But, as the old childhood admonition goes, pointing a finger at someone else turns three back at us.  We in the academy can be guilty of simplistic readings ourselves, using the very tools we believe so powerfully illuminate.  I have read too many scholarly articles to count, in which the author identifies herself or himself by virtue of this social location paradigm.  Let me illustrate: I am a white, male, middle class, well-educated, married heterosexual, academic, from the rural high plains are of the United States.

The problem, I hasten to say, is not the description of social location, which, to the good, gives you (and me) the opportunity to assess how it might influence my perspectives on any given topic.  The problem, rather, is that we’ve come to think that simply by describing our social location, we have proven that  we are self-aware, as if the mere naming of a handful of socio-economic categories proves our scholarly legitimacy.  it can easily serve as an academic shibboleth.

I have to admit, I have begun to worry more about this latter problem than I do about the literalists.  We academicians are supposed to be the self-aware critical thinkers.  It’s part of our job.  But, because we have grown so confident in how we use the tools of our trade, we often sound self-congratulatory and complacent.  We can make astute-sounding references to critical thinking while displaying a shocking lack of it ourselves.  We should not miss the irony.

December 6, 2011 Posted by | Bible, Christian Spirituality, Doctrine/Theology, Higher and Theological Education, Religion | , , , , , , , | Leave a comment

Perhaps to Clear Some Confusion: Sanctification, Christian Perfection, Legalism and Perfectionism

I am having a blast teaching United Methodist Doctrine to a group of theology school students.  I’ve been out of the classroom for a year, so it feels good to get back in there.

Yesterday, we covered that part of United Methodist doctrine that John Wesley called “‘the grand depositum’ for which Methodists were chiefly raised up.”  He referred to it variously as, Christian perfection (uh oh), being made perfect in love, holiness of heart and life, and sanctification.  Ironically (as I mentioned to the class), this doctrine has almost completely disappeared from common United Methodist discourse.

Why?  Well, several historical reasons which I won’t indulge here, but a couple of contemporary prejudices help to quell much talk about sanctification or holiness.  Those two dread terms, “legalism” and “perfectionism” stand like Scylla and Charybdis, menacing any Christian who might venture too close.

Our conversation yesterday set me to thinking about how talk about and teaching on “legalism” and “perfectionism” thwart our growth in Christ.  I’m trying to write a book on spiritual maturity and I’m re-telling and contemporizing parts of Wesley’s doctrine of Christian perfection, believing that he has some deeply important things to say to us in 2010.  The mere vision of spiritual maturity as God’s intended goal for us sets some Christians to trembling and grumbling about the need not to be “legalistic” or become “perfectionists.”  Let me see if I can unpack this box of problems with a couple of observations.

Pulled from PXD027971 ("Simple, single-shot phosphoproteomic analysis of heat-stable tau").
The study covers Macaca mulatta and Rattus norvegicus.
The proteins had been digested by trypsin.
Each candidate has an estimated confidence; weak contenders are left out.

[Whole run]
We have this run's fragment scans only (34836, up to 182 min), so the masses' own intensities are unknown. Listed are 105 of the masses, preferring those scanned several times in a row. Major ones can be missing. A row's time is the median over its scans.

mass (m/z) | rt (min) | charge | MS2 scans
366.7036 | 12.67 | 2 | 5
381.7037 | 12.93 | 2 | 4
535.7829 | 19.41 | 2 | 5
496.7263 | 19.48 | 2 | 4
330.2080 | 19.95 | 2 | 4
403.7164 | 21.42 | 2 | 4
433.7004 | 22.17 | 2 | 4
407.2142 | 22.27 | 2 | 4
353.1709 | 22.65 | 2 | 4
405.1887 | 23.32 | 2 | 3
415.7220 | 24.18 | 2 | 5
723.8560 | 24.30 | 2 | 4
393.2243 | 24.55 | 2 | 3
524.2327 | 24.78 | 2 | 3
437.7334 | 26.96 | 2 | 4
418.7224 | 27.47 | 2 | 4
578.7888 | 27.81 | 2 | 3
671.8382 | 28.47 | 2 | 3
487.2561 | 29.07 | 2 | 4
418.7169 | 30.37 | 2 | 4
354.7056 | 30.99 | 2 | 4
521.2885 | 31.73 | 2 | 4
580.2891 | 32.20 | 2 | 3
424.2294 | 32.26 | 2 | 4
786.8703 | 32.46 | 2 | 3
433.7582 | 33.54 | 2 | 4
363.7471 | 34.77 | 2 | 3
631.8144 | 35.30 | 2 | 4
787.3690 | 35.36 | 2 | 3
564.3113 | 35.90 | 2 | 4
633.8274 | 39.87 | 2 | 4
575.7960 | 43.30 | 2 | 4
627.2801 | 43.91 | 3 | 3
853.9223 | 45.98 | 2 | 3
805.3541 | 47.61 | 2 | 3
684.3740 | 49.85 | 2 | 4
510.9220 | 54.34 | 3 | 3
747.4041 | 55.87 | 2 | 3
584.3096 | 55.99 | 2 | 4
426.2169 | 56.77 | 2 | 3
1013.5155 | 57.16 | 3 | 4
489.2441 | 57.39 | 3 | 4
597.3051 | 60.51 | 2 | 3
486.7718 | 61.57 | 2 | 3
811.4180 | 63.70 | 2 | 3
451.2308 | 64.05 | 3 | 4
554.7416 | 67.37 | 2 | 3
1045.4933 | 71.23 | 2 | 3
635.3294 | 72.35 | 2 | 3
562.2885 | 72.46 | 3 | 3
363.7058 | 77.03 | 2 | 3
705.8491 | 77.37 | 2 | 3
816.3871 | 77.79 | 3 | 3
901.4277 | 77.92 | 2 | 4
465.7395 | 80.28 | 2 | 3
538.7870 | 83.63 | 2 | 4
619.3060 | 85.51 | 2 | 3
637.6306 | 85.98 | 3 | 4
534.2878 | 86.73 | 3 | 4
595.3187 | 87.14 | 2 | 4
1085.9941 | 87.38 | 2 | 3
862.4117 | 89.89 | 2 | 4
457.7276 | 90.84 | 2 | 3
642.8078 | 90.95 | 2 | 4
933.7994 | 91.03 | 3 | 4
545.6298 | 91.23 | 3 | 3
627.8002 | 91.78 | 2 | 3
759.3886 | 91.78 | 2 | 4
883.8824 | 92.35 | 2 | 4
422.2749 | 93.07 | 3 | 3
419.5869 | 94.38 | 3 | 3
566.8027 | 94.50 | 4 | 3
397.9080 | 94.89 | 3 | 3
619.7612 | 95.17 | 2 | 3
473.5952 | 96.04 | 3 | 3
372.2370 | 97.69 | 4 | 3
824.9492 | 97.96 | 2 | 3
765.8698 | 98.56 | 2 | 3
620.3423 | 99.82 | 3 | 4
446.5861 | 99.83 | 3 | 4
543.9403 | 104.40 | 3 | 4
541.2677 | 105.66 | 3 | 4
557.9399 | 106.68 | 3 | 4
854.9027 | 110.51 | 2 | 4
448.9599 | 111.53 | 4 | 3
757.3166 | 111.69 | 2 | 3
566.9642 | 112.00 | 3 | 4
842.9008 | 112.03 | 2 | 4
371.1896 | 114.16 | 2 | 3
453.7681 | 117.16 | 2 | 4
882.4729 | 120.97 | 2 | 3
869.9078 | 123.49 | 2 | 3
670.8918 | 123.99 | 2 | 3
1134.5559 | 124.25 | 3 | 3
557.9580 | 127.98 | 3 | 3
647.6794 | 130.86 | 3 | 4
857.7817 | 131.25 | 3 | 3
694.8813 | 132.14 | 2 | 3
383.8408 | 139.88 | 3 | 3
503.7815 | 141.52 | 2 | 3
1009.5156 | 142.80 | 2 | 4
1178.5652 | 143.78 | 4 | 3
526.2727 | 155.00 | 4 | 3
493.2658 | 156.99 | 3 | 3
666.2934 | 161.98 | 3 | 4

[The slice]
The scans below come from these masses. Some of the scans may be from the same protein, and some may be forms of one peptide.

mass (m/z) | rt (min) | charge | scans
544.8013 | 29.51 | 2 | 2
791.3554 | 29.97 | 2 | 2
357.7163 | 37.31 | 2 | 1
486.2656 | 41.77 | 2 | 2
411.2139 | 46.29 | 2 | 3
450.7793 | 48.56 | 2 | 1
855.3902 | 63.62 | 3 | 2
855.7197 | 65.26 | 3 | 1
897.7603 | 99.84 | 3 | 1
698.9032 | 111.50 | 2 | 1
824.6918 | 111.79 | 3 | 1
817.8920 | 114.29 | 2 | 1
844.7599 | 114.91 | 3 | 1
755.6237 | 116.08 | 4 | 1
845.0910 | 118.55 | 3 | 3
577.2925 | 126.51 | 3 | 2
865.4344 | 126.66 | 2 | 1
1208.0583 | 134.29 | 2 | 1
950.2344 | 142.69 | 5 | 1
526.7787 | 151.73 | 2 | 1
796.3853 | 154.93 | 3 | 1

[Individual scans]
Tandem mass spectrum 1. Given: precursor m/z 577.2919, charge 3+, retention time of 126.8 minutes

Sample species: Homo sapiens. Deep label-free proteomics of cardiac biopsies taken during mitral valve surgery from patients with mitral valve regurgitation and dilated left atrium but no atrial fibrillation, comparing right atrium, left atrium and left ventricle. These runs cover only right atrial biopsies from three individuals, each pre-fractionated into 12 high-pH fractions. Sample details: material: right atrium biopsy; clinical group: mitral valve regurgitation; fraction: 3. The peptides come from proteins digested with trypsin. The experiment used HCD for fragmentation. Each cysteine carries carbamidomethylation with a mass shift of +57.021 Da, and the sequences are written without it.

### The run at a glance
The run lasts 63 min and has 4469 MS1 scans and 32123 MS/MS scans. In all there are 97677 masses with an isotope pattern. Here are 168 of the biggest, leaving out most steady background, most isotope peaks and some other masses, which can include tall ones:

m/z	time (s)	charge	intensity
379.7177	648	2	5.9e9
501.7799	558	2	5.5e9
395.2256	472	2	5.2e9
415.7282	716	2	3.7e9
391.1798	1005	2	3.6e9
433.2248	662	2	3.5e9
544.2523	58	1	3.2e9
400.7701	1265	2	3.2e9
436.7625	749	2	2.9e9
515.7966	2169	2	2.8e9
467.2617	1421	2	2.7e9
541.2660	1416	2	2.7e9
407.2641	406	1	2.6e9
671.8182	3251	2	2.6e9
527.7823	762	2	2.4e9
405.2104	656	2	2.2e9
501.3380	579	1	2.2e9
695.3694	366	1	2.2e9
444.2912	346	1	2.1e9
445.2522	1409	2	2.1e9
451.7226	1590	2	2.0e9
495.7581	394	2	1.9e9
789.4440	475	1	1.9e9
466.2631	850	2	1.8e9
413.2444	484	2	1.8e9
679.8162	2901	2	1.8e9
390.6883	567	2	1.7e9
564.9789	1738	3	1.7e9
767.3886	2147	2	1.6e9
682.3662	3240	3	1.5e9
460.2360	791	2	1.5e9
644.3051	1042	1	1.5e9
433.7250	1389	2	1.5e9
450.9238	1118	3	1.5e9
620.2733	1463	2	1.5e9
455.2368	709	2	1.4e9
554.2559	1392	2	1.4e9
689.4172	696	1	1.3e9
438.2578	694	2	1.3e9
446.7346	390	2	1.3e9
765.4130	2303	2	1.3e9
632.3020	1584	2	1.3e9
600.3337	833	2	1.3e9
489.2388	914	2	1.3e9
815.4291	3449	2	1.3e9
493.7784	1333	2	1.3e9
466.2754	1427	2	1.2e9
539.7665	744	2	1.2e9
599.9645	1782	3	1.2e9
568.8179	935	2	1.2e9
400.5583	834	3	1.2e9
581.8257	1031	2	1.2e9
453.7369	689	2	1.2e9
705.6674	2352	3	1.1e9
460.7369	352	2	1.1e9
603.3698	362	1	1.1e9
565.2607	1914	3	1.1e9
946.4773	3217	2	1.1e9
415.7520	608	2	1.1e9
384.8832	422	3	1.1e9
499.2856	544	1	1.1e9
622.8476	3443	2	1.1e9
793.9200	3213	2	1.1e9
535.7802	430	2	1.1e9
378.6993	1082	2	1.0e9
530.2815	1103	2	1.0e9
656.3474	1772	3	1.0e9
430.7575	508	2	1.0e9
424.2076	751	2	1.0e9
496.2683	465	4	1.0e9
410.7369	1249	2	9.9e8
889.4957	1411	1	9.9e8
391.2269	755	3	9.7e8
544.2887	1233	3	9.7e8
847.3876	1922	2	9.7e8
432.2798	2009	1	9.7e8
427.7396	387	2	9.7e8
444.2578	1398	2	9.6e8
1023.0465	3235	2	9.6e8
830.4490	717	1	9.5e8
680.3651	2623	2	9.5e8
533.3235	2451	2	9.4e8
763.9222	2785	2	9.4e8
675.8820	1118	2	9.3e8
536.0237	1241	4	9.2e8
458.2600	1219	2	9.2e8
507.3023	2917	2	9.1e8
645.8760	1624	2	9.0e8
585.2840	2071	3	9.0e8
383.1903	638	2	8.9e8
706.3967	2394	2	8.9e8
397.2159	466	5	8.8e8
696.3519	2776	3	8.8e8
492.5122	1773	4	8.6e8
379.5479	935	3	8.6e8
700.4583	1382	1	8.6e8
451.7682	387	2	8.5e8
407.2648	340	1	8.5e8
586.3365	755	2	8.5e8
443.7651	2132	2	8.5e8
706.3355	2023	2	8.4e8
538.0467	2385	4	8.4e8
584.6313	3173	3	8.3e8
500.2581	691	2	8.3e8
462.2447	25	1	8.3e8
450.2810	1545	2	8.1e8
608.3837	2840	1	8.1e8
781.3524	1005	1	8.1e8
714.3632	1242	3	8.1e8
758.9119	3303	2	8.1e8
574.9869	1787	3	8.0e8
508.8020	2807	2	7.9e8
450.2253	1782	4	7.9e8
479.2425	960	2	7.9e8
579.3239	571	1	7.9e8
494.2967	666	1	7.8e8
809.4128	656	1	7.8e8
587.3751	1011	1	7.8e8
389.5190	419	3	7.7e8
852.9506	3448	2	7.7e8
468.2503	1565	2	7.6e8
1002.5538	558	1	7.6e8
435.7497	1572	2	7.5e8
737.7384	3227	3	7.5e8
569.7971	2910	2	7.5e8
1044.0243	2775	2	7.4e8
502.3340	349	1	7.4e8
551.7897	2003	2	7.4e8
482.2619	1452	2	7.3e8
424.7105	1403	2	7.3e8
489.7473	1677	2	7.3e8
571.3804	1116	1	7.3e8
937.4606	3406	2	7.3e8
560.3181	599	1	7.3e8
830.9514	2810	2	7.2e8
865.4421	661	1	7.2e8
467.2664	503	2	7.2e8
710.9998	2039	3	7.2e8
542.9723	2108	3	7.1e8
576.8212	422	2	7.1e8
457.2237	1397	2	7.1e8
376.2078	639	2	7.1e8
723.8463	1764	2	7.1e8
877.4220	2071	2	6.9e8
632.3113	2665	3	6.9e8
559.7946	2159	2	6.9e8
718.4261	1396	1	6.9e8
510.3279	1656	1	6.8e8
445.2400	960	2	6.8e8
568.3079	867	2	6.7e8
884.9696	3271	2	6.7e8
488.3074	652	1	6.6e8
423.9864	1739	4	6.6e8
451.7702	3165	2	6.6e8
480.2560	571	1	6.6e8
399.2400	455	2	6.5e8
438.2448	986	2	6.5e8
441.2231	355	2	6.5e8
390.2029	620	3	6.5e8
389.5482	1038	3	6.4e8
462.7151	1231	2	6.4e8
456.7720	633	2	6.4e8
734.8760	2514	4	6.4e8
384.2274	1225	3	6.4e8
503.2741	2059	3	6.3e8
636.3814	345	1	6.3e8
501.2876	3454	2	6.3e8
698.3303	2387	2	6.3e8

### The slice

Legalism: the heart of this problem is self-sufficiency, not sincerely trying to follow a rule or pattern.  If we follow Paul’s criticism of legalism (in Galatians, for example), then the basic problem lies in the assumption that we can, of our own native ability and strength, keep the law.  Worse, self-sufficient people of this ilk actually think they are keeping the law while we lesser sorts are not.  Legalism is self-sufficiency, not commitment to a high standard. We cannot use the term “legalism” to trump this aim.  The life of holiness demands accountability.

Perfectionism: at its core, perfectionism exudes the spirit of condemnation.  Contrary to common belief, the worst part about being a perfectionist is not trying and trying and never measuring up.  It is the judgment that one is therefore somehow unacceptable because one tried and failed.  Two problems (at least) arise here.  First, what standard of measure are we using when we conclude that we tried, but failed?  Some vague notion of what?  Flawlessness?  What does it look like, this flawlessness, in actual practice?  Second, we think the cure for “perfectionism” is not to get “too hung up” about trying very hard.  “It’s not about doing,” so the saying goes, but about “being.”  False dichotomy, if there ever was one.

I am certainly not interested in putting people on some sort of grinding spiritual treadmill.  Sanctification (being made holy), like justification, flows from God’s gracious action, so the ability to live a holy life comes from God.  But it does not happen automatically and if we don’t even have holiness as at least part of our vision for living a fully committed Christian life, then how do we know or care to reach for God’s vision of fully Christian discipleship?

July 1, 2010 Posted by | Christian Spirituality, Doctrine/Theology, Ministry, Religion | , , , , , , , , , , | Leave a comment

Discerning Our Desires

People who read John Wesley and study early Methodism know quite well that the only criterion for joining a Methodist society was “the desire to flee the wrath to come.”  Sometimes this statement is used as an argument against doctrinal debate, i.e. Methodists shouldn’t argue about doctrinal differences because the ground of our unity lies elsewhere.  I’ve been mulling over what “the desire to flee the wrath to come” actually entails and it is stirring the waters of my soul.